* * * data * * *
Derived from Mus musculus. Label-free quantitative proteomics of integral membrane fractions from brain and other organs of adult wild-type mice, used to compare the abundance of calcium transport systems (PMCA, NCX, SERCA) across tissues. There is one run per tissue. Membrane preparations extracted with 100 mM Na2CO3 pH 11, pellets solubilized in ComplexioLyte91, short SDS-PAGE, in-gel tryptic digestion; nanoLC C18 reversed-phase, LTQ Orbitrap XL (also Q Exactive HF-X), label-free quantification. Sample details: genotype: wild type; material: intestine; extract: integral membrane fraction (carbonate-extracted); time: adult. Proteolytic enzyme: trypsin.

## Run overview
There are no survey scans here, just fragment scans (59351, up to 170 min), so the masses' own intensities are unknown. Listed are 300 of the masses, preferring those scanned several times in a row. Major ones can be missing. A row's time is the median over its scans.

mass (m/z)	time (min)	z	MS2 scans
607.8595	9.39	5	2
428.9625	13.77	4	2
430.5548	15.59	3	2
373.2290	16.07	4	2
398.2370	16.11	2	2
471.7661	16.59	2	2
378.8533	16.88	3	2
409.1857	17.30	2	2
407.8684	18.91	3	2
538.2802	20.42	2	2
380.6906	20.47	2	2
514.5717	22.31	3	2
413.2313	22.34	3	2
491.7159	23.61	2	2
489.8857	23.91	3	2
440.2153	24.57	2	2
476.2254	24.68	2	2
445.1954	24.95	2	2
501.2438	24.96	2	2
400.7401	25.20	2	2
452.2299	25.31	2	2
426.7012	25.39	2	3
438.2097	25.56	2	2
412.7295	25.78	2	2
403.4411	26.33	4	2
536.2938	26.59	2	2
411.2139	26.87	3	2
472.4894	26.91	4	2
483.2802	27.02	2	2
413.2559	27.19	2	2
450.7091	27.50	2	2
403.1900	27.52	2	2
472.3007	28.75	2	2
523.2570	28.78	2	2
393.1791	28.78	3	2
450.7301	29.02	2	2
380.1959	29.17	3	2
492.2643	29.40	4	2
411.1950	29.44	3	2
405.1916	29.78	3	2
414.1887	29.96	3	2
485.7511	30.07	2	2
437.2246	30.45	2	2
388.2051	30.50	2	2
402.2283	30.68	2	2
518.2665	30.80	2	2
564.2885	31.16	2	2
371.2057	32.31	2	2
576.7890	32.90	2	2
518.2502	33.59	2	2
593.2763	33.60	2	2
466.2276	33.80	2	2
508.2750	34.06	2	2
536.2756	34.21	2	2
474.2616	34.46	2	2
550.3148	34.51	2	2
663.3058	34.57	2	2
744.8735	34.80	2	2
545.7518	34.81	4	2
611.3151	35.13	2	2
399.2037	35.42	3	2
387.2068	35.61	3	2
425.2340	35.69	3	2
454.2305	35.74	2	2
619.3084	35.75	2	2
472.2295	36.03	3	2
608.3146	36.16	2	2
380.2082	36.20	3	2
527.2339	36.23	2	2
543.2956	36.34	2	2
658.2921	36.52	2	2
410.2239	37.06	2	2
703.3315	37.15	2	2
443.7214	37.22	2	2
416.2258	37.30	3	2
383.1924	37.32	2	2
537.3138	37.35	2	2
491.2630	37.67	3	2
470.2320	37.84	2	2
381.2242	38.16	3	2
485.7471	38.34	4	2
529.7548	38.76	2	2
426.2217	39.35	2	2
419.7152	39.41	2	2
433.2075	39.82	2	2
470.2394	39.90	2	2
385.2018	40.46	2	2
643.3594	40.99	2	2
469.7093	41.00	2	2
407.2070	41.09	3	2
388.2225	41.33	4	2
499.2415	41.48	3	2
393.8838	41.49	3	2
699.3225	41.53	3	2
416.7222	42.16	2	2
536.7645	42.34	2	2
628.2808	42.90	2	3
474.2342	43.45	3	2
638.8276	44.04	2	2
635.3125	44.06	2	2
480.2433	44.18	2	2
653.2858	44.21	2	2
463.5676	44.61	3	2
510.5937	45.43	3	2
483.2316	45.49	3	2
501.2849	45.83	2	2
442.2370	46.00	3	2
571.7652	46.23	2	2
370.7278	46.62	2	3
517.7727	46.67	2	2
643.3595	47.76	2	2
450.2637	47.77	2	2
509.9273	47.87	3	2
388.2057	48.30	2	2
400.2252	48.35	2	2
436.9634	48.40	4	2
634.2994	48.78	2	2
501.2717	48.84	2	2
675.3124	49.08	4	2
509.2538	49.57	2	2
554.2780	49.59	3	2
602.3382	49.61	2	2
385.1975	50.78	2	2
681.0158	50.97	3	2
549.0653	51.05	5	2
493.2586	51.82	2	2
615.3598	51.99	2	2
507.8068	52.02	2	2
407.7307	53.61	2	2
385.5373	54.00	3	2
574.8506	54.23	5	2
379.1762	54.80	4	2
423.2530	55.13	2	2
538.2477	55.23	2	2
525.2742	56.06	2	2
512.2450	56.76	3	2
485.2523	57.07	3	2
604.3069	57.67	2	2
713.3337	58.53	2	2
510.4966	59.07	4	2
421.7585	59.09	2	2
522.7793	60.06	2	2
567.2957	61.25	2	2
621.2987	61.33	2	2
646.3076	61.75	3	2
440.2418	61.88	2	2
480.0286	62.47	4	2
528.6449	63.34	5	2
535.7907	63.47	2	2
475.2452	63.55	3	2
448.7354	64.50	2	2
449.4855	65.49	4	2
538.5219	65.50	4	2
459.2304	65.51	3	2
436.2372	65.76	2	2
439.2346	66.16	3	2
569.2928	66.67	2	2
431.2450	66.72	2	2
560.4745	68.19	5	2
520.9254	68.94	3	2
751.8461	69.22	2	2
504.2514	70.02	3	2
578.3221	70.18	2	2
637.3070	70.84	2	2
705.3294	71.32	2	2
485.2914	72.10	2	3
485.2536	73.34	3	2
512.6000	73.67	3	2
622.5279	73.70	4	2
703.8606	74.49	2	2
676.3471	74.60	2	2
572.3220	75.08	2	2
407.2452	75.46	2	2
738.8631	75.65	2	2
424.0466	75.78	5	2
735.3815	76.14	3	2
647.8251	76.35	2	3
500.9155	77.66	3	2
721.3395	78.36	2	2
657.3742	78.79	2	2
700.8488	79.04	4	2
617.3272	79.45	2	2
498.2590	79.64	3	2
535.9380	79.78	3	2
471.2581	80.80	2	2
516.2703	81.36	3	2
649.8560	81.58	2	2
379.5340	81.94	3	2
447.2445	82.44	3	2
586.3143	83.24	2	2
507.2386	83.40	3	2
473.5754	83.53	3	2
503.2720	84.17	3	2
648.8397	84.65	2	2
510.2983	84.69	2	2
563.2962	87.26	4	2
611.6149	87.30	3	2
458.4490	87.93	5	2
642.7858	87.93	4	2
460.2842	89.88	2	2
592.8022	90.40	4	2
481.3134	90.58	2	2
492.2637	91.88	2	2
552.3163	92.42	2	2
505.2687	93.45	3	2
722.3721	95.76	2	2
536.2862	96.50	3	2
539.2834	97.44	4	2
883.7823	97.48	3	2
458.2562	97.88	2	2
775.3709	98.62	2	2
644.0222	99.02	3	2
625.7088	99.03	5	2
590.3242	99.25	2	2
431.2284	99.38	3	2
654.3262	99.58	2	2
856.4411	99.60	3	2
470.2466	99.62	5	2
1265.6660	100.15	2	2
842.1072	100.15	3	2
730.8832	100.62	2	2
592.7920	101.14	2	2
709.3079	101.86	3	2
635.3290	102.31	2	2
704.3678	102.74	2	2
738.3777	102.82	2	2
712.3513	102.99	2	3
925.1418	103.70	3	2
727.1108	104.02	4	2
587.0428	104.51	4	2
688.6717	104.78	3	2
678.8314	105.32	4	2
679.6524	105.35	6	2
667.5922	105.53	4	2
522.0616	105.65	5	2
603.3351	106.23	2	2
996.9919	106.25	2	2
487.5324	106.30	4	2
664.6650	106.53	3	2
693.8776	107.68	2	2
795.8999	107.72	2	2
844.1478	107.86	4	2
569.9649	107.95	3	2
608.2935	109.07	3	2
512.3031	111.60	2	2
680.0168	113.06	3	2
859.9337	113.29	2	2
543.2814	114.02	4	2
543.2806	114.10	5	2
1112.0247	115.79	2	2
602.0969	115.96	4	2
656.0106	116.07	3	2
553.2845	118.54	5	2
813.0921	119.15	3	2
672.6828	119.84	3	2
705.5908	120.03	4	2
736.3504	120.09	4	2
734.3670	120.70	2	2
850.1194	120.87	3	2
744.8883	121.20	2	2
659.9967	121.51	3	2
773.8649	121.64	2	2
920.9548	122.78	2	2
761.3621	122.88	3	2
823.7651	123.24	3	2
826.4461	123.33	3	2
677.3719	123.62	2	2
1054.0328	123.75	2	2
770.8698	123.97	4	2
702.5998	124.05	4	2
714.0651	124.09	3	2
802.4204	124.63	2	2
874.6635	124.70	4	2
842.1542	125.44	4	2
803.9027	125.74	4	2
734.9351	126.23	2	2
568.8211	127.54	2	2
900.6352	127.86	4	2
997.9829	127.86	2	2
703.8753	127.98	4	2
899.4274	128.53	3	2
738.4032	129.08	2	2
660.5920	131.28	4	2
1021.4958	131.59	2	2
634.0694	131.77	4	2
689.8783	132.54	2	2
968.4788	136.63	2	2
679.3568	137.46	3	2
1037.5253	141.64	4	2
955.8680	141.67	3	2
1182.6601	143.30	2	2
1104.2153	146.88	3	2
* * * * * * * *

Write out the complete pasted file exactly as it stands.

Derived from Mus musculus. Label-free quantitative proteomics of integral membrane fractions from brain and other organs of adult wild-type mice, used to compare the abundance of calcium transport systems (PMCA, NCX, SERCA) across tissues. There is one run per tissue. Membrane preparations extracted with 100 mM Na2CO3 pH 11, pellets solubilized in ComplexioLyte91, short SDS-PAGE, in-gel tryptic digestion; nanoLC C18 reversed-phase, LTQ Orbitrap XL (also Q Exactive HF-X), label-free quantification. Sample details: genotype: wild type; material: intestine; extract: integral membrane fraction (carbonate-extracted); time: adult. Proteolytic enzyme: trypsin.

## Run overview
There are no survey scans here, just fragment scans (59351, up to 170 min), so the masses' own intensities are unknown. Listed are 300 of the masses, preferring those scanned several times in a row. Major ones can be missing. A row's time is the median over its scans.

mass (m/z)	time (min)	z	MS2 scans
607.8595	9.39	5	2
428.9625	13.77	4	2
430.5548	15.59	3	2
373.2290	16.07	4	2
398.2370	16.11	2	2
471.7661	16.59	2	2
378.8533	16.88	3	2
409.1857	17.30	2	2
407.8684	18.91	3	2
538.2802	20.42	2	2
380.6906	20.47	2	2
514.5717	22.31	3	2
413.2313	22.34	3	2
491.7159	23.61	2	2
489.8857	23.91	3	2
440.2153	24.57	2	2
476.2254	24.68	2	2
445.1954	24.95	2	2
501.2438	24.96	2	2
400.7401	25.20	2	2
452.2299	25.31	2	2
426.7012	25.39	2	3
438.2097	25.56	2	2
412.7295	25.78	2	2
403.4411	26.33	4	2
536.2938	26.59	2	2
411.2139	26.87	3	2
472.4894	26.91	4	2
483.2802	27.02	2	2
413.2559	27.19	2	2
450.7091	27.50	2	2
403.1900	27.52	2	2
472.3007	28.75	2	2
523.2570	28.78	2	2
393.1791	28.78	3	2
450.7301	29.02	2	2
380.1959	29.17	3	2
492.2643	29.40	4	2
411.1950	29.44	3	2
405.1916	29.78	3	2
414.1887	29.96	3	2
485.7511	30.07	2	2
437.2246	30.45	2	2
388.2051	30.50	2	2
402.2283	30.68	2	2
518.2665	30.80	2	2
564.2885	31.16	2	2
371.2057	32.31	2	2
576.7890	32.90	2	2
518.2502	33.59	2	2
593.2763	33.60	2	2
466.2276	33.80	2	2
508.2750	34.06	2	2
536.2756	34.21	2	2
474.2616	34.46	2	2
550.3148	34.51	2	2
663.3058	34.57	2	2
744.8735	34.80	2	2
545.7518	34.81	4	2
611.3151	35.13	2	2
399.2037	35.42	3	2
387.2068	35.61	3	2
425.2340	35.69	3	2
454.2305	35.74	2	2
619.3084	35.75	2	2
472.2295	36.03	3	2
608.3146	36.16	2	2
380.2082	36.20	3	2
527.2339	36.23	2	2
543.2956	36.34	2	2
658.2921	36.52	2	2
410.2239	37.06	2	2
703.3315	37.15	2	2
443.7214	37.22	2	2
416.2258	37.30	3	2
383.1924	37.32	2	2
537.3138	37.35	2	2
491.2630	37.67	3	2
470.2320	37.84	2	2
381.2242	38.16	3	2
485.7471	38.34	4	2
529.7548	38.76	2	2
426.2217	39.35	2	2
419.7152	39.41	2	2
433.2075	39.82	2	2
470.2394	39.90	2	2
385.2018	40.46	2	2
643.3594	40.99	2	2
469.7093	41.00	2	2
407.2070	41.09	3	2
388.2225	41.33	4	2
499.2415	41.48	3	2
393.8838	41.49	3	2
699.3225	41.53	3	2
416.7222	42.16	2	2
536.7645	42.34	2	2
628.2808	42.90	2	3
474.2342	43.45	3	2
638.8276	44.04	2	2
635.3125	44.06	2	2
480.2433	44.18	2	2
653.2858	44.21	2	2
463.5676	44.61	3	2
510.5937	45.43	3	2
483.2316	45.49	3	2
501.2849	45.83	2	2
442.2370	46.00	3	2
571.7652	46.23	2	2
370.7278	46.62	2	3
517.7727	46.67	2	2
643.3595	47.76	2	2
450.2637	47.77	2	2
509.9273	47.87	3	2
388.2057	48.30	2	2
400.2252	48.35	2	2
436.9634	48.40	4	2
634.2994	48.78	2	2
501.2717	48.84	2	2
675.3124	49.08	4	2
509.2538	49.57	2	2
554.2780	49.59	3	2
602.3382	49.61	2	2
385.1975	50.78	2	2
681.0158	50.97	3	2
549.0653	51.05	5	2
493.2586	51.82	2	2
615.3598	51.99	2	2
507.8068	52.02	2	2
407.7307	53.61	2	2
385.5373	54.00	3	2
574.8506	54.23	5	2
379.1762	54.80	4	2
423.2530	55.13	2	2
538.2477	55.23	2	2
525.2742	56.06	2	2
512.2450	56.76	3	2
485.2523	57.07	3	2
604.3069	57.67	2	2
713.3337	58.53	2	2
510.4966	59.07	4	2
421.7585	59.09	2	2
522.7793	60.06	2	2
567.2957	61.25	2	2
621.2987	61.33	2	2
646.3076	61.75	3	2
440.2418	61.88	2	2
480.0286	62.47	4	2
528.6449	63.34	5	2
535.7907	63.47	2	2
475.2452	63.55	3	2
448.7354	64.50	2	2
449.4855	65.49	4	2
538.5219	65.50	4	2
459.2304	65.51	3	2
436.2372	65.76	2	2
439.2346	66.16	3	2
569.2928	66.67	2	2
431.2450	66.72	2	2
560.4745	68.19	5	2
520.9254	68.94	3	2
751.8461	69.22	2	2
504.2514	70.02	3	2
578.3221	70.18	2	2
637.3070	70.84	2	2
705.3294	71.32	2	2
485.2914	72.10	2	3
485.2536	73.34	3	2
512.6000	73.67	3	2
622.5279	73.70	4	2
703.8606	74.49	2	2
676.3471	74.60	2	2
572.3220	75.08	2	2
407.2452	75.46	2	2
738.8631	75.65	2	2
424.0466	75.78	5	2
735.3815	76.14	3	2
647.8251	76.35	2	3
500.9155	77.66	3	2
721.3395	78.36	2	2
657.3742	78.79	2	2
700.8488	79.04	4	2
617.3272	79.45	2	2
498.2590	79.64	3	2
535.9380	79.78	3	2
471.2581	80.80	2	2
516.2703	81.36	3	2
649.8560	81.58	2	2
379.5340	81.94	3	2
447.2445	82.44	3	2
586.3143	83.24	2	2
507.2386	83.40	3	2
473.5754	83.53	3	2
503.2720	84.17	3	2
648.8397	84.65	2	2
510.2983	84.69	2	2
563.2962	87.26	4	2
611.6149	87.30	3	2
458.4490	87.93	5	2
642.7858	87.93	4	2
460.2842	89.88	2	2
592.8022	90.40	4	2
481.3134	90.58	2	2
492.2637	91.88	2	2
552.3163	92.42	2	2
505.2687	93.45	3	2
722.3721	95.76	2	2
536.2862	96.50	3	2
539.2834	97.44	4	2
883.7823	97.48	3	2
458.2562	97.88	2	2
775.3709	98.62	2	2
644.0222	99.02	3	2
625.7088	99.03	5	2
590.3242	99.25	2	2
431.2284	99.38	3	2
654.3262	99.58	2	2
856.4411	99.60	3	2
470.2466	99.62	5	2
1265.6660	100.15	2	2
842.1072	100.15	3	2
730.8832	100.62	2	2
592.7920	101.14	2	2
709.3079	101.86	3	2
635.3290	102.31	2	2
704.3678	102.74	2	2
738.3777	102.82	2	2
712.3513	102.99	2	3
925.1418	103.70	3	2
727.1108	104.02	4	2
587.0428	104.51	4	2
688.6717	104.78	3	2
678.8314	105.32	4	2
679.6524	105.35	6	2
667.5922	105.53	4	2
522.0616	105.65	5	2
603.3351	106.23	2	2
996.9919	106.25	2	2
487.5324	106.30	4	2
664.6650	106.53	3	2
693.8776	107.68	2	2
795.8999	107.72	2	2
844.1478	107.86	4	2
569.9649	107.95	3	2
608.2935	109.07	3	2
512.3031	111.60	2	2
680.0168	113.06	3	2
859.9337	113.29	2	2
543.2814	114.02	4	2
543.2806	114.10	5	2
1112.0247	115.79	2	2
602.0969	115.96	4	2
656.0106	116.07	3	2
553.2845	118.54	5	2
813.0921	119.15	3	2
672.6828	119.84	3	2
705.5908	120.03	4	2
736.3504	120.09	4	2
734.3670	120.70	2	2
850.1194	120.87	3	2
744.8883	121.20	2	2
659.9967	121.51	3	2
773.8649	121.64	2	2
920.9548	122.78	2	2
761.3621	122.88	3	2
823.7651	123.24	3	2
826.4461	123.33	3	2
677.3719	123.62	2	2
1054.0328	123.75	2	2
770.8698	123.97	4	2
702.5998	124.05	4	2
714.0651	124.09	3	2
802.4204	124.63	2	2
874.6635	124.70	4	2
842.1542	125.44	4	2
803.9027	125.74	4	2
734.9351	126.23	2	2
568.8211	127.54	2	2
900.6352	127.86	4	2
997.9829	127.86	2	2
703.8753	127.98	4	2
899.4274	128.53	3	2
738.4032	129.08	2	2
660.5920	131.28	4	2
1021.4958	131.59	2	2
634.0694	131.77	4	2
689.8783	132.54	2	2
968.4788	136.63	2	2
679.3568	137.46	3	2
1037.5253	141.64	4	2
955.8680	141.67	3	2
1182.6601	143.30	2	2
1104.2153	146.88	3	2